Sibling Rivalry~A Humorous Take

Filed in Gather Writing Essential by on January 21, 2009 0 Comments

An article I just wrote for Helium.  The article's subject was Sibling Rivalry/Humor.   


I had an ideal childhood.  I grew up an only child, spoiled, getting all my parents' and grandparents' attention, not a care in the world.  That was until I was three and my parents had the nerve to bring a "new one" home.  I remember sitting on my parents' bed as I watched my mother carrying this swaddled blue ball, sit down beside me on the bed.

 "This is your new brother.  His name is Kevin", my mother said, in a real overly sweet voice, like I was supposed to be thrilled.   I looked him over and clearly I wasn't thrilled when I looked at my dad and asked if we could take him back and get a dog.  

 And from that moment, life for me was never the same.  My "new" brother cried all the time, sucked up all the attention, my parents were exhausted and I felt like an afterthought.  I started getting in trouble.  One afternoon my dad was across the street at the pool hall shooting pool for the rent (it was the late 70's, you just did that back then), and my mom, my brother and I were napping.  I must have been hungry when I awoke and since I was left to my own devices, I climbed up on a chair and got into a box of donuts on the stove, knocking one of the burners into the "ON" position.  The box of donuts went up but thankfully we had metal cabinets so they didn't go up along with the house.  My dad rushed in to save the day and that woke my parents up out of their fog.  They knew right then I commanded more attention.

One of the hardest things for a new big brother or sister to do is learn to share.  I was no different.  When I heard the "ding ding" of the snow cone man weaving his way through the neighborhood,  I knew that bubble gum flavored snow cone wasn't going to be mine alone.  If it wasn't enough that I had to share my cone, with you know who, my parents thought it was the cutest thing when he would try and take bites of the cone and proceed to dribble it down his shirt.  Meanwhile, while I was forced to hold the cone for him, I also had to watch it melt as my parents took too many pictures of their baby boy with a pink drool stained muscle shirt. 

Car trips were just plain hell.  Every summer we would visit our family in Maine.  It was an 800 mile trip.  As Kevin got older, he became more annoying.  He would start copying everything I did or said.  He would hog the backseat.  He would touch me.  One year it was so bad that my dad put a piece of masking tape down the middle of the backseat of our Lincoln.  Eyes crossed he said, "Now, no one goes over that line.  First one who crosses his or her side gets one of these!" as he pumped his fist into the air.  We may have made it 10 miles.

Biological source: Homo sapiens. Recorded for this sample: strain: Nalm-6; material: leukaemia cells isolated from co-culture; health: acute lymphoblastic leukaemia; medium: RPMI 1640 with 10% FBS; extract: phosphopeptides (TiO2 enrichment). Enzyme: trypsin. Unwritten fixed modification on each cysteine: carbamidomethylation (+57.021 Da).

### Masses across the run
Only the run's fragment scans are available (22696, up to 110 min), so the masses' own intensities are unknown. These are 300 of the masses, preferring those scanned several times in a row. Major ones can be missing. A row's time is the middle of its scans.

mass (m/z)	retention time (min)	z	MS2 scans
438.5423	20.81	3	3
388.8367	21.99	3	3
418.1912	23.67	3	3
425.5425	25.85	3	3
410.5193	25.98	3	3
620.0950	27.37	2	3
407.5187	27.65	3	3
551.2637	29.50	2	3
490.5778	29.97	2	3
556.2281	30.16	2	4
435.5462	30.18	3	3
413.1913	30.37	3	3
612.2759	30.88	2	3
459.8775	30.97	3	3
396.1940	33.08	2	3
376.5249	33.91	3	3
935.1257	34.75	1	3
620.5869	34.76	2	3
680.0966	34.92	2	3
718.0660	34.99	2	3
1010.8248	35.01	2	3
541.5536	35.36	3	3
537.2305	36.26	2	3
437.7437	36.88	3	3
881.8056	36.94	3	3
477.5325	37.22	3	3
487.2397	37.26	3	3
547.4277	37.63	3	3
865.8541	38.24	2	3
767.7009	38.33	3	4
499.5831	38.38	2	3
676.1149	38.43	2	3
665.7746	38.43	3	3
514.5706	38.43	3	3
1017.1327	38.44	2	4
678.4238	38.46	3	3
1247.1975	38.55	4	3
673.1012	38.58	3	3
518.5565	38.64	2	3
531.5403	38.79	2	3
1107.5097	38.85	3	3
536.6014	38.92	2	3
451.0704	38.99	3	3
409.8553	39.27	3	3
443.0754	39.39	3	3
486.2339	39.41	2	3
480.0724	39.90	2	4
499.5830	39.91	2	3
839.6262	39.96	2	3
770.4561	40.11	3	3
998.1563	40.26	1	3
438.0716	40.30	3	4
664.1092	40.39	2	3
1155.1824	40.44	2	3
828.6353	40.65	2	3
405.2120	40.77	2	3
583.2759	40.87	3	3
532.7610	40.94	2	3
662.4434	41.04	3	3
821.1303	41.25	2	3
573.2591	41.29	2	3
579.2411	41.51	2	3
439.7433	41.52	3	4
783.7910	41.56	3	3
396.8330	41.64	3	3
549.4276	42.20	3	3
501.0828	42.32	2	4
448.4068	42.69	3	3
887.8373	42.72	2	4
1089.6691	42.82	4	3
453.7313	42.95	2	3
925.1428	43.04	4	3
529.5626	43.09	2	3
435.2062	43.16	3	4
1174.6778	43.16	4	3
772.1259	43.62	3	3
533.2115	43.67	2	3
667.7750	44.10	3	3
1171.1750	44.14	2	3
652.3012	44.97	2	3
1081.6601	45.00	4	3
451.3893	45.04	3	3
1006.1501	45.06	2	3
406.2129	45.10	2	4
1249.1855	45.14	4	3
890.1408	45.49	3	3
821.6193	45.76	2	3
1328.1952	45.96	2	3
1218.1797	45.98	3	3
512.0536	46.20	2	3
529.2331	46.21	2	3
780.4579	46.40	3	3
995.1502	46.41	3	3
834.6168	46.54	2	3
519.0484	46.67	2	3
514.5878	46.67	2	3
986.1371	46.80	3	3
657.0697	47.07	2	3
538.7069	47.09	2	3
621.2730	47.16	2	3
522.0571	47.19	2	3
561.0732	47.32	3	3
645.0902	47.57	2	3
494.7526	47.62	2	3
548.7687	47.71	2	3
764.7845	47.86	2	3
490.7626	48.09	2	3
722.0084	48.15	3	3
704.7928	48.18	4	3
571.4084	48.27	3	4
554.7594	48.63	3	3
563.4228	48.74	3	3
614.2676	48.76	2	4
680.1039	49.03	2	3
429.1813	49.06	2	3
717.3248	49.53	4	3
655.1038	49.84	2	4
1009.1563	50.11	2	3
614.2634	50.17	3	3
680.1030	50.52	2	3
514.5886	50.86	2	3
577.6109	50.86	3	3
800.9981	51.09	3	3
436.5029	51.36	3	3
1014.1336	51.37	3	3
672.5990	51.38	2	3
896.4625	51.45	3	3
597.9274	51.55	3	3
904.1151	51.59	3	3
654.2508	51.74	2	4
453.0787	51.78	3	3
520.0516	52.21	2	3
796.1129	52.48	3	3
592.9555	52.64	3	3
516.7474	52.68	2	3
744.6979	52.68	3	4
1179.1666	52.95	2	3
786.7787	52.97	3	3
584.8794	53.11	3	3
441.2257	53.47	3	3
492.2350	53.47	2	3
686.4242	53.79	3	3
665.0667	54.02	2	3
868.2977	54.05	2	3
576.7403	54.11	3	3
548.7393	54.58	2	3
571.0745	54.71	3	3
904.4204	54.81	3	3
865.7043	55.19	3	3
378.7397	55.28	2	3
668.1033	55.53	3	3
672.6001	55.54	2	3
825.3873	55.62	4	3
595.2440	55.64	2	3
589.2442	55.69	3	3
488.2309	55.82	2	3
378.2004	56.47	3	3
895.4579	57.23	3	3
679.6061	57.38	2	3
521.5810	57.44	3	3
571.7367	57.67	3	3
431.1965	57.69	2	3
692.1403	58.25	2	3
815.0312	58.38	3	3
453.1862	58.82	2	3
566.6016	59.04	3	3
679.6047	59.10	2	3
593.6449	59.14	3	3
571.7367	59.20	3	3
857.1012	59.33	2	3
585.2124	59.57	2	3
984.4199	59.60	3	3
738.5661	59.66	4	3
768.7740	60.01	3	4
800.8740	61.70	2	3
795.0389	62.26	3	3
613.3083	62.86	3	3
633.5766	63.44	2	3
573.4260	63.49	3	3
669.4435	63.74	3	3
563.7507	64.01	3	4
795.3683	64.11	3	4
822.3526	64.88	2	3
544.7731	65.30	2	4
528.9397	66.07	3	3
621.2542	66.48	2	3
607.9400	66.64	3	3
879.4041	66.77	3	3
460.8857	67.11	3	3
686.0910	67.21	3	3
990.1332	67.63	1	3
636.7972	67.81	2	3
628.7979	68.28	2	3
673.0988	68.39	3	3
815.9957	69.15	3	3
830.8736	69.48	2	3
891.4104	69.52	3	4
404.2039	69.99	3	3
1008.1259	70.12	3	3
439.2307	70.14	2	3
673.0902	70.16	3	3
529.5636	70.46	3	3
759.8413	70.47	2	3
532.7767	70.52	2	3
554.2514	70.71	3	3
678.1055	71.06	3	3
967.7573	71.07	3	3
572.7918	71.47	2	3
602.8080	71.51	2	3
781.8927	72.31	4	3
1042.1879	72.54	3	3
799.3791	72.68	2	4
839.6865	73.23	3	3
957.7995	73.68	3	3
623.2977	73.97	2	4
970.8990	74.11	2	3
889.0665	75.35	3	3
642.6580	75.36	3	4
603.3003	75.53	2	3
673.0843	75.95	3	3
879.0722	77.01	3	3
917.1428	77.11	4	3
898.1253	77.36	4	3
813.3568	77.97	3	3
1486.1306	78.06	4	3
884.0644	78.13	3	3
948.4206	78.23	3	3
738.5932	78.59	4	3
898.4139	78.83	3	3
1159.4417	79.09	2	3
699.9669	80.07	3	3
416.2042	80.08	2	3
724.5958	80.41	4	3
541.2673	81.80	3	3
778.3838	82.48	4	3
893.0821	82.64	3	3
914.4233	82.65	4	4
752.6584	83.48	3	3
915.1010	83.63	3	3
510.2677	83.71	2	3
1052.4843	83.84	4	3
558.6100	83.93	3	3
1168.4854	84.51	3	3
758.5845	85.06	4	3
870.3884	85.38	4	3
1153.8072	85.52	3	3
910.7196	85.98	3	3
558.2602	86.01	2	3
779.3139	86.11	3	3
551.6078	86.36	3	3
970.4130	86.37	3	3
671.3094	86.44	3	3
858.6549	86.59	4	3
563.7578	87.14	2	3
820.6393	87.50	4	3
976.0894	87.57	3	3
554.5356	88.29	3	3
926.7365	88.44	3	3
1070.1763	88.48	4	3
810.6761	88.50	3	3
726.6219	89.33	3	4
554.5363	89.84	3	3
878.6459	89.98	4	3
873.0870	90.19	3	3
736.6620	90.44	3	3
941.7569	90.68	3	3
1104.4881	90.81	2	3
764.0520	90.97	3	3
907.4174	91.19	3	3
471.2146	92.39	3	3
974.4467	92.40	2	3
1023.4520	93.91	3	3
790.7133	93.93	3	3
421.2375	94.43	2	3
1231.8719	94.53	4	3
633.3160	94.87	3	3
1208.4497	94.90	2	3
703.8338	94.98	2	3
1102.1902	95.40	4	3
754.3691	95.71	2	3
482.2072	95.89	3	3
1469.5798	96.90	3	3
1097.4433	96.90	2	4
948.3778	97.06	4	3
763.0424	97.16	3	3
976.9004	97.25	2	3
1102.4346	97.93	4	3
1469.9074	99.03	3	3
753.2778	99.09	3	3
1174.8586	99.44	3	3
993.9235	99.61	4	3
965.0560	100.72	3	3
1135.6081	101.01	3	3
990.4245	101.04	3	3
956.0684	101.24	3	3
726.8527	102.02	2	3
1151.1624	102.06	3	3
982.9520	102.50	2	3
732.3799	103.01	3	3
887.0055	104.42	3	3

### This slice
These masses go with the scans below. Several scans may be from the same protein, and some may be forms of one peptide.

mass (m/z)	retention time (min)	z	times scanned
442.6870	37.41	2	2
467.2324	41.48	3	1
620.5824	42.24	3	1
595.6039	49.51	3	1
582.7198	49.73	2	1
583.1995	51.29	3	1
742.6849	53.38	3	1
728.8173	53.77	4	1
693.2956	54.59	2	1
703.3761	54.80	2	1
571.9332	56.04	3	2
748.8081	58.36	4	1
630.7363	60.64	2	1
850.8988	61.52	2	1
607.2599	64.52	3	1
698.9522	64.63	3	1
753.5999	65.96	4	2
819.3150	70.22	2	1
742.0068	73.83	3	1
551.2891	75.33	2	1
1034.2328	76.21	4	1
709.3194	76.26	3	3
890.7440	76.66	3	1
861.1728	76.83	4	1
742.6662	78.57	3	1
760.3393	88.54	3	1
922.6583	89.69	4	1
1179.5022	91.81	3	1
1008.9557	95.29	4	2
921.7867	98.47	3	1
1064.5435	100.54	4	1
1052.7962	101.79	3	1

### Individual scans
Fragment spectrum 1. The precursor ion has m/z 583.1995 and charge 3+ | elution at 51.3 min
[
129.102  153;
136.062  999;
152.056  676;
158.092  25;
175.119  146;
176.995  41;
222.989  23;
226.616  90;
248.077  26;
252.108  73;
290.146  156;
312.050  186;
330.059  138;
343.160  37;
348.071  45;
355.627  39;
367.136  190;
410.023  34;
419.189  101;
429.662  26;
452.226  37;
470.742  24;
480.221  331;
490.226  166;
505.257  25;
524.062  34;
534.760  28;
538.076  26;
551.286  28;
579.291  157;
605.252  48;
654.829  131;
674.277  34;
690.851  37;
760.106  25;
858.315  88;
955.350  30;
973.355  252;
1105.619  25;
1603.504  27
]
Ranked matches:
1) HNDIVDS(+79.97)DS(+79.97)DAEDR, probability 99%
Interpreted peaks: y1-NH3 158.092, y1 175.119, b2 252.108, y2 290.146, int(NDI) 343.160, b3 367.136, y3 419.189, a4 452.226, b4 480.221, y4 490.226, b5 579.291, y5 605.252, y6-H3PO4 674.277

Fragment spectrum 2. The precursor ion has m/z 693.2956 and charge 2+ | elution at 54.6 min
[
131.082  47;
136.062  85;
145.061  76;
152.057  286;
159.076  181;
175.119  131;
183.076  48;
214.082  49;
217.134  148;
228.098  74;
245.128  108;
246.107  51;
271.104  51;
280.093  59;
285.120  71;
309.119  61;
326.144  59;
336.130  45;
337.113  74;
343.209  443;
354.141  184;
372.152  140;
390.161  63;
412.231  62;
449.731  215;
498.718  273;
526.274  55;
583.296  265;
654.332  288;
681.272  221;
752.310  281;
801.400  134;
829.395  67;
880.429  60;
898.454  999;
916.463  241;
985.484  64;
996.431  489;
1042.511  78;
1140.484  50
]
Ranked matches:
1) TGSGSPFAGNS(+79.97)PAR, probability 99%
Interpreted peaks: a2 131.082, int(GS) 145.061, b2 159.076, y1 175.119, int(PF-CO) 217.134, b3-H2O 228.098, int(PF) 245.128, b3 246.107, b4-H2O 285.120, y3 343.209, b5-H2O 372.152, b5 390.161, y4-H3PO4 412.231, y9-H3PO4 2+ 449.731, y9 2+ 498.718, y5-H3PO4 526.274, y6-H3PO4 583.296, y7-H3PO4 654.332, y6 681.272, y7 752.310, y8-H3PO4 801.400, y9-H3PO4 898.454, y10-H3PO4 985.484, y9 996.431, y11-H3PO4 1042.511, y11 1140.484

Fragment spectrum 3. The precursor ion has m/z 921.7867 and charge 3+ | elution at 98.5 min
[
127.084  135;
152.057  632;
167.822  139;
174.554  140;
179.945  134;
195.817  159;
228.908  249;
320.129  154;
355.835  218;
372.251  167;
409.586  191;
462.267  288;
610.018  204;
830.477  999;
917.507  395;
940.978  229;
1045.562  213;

My brother was a wimp which annoyed me to no end.  He wouldn't go outside after it rained because he was scared of the worms in the driveway.  I spent many nice summer days after a thunderstorm in the house.  He wouldn't ride any amusement park rides, especially roller coasters.  He spoiled a lot of my fun there too!

And he followed me and my friends everywhere.  One day the frustration of him following me and him being a wimp combined into a bad situation.  We were not allowed to ever cross the road but my friend Chris and I knew of a huge hornet's nest at our friend Becky's house.  Becky and her family were away on vacation so we went across the road to her house, to knock down the nest and guess who followed.  We started throwing rocks at the nest to see if we could knock it down and hundreds of hornets flew out of their nest heading straight for us. 

 "Book it!" Chris yelled.  All I could see is his flaming red hair trailing behind him.  I took off and there stood my brother in tears, knowing he wasn't allowed to cross the road on his own. 

 "Where's your brother?" my mother asked as I ran into the house and sat at the table waiting for lunch. 

 "I don't know," I said and shrugged.  And all of a sudden I heard her scream, as in walked my brother with hives from head to toe.  He sat with his tear stained face, sobbing as he ate his peanut butter and jelly sandwich.  And then all of a sudden he started hyperventilating, so it seemed.  He really went into anaphylactic shock and had to be rushed to the ER.  He had to carry and EPI pen with him for years. 

As he got older he made his own friends and got into his own trouble. When he was old enough to work on my grandfather's farm at about six years old, he spent the entire summer living at their farm. It was a great experience.  It was great for him, because he became very close with my grandparents and great for me because he didn't come home for the entire summer.  Every summer he would leave the day after school left out and come home the day before school started. 

My mother would be heartbroken.  "Aren't you going to miss him?" she would say as we watched my grandfather pull away, my brother waving from the backseat. 

 "Nope," I replied. 


Today, we remain totally different people and we have our own families.  We don't spend a lot of time together, as schedules don't allow, but I do work for him at his very successful business.  I don't take much of a paycheck as I told him I want to see his business succeed.  We are very supportive of one another and he recently told me on the phone, after running into a business problem, "Look, I know I joke around a lot, but I really do appreciate and value your opinion.  You have a good head for business so I want your input."

 I think it was his way of telling me that he loved me.  Or it was his way of saying, "I forgive you for the hornet thing."

About the Author ()

I can be very humorous, spontaneous, and sarcastic and artistic.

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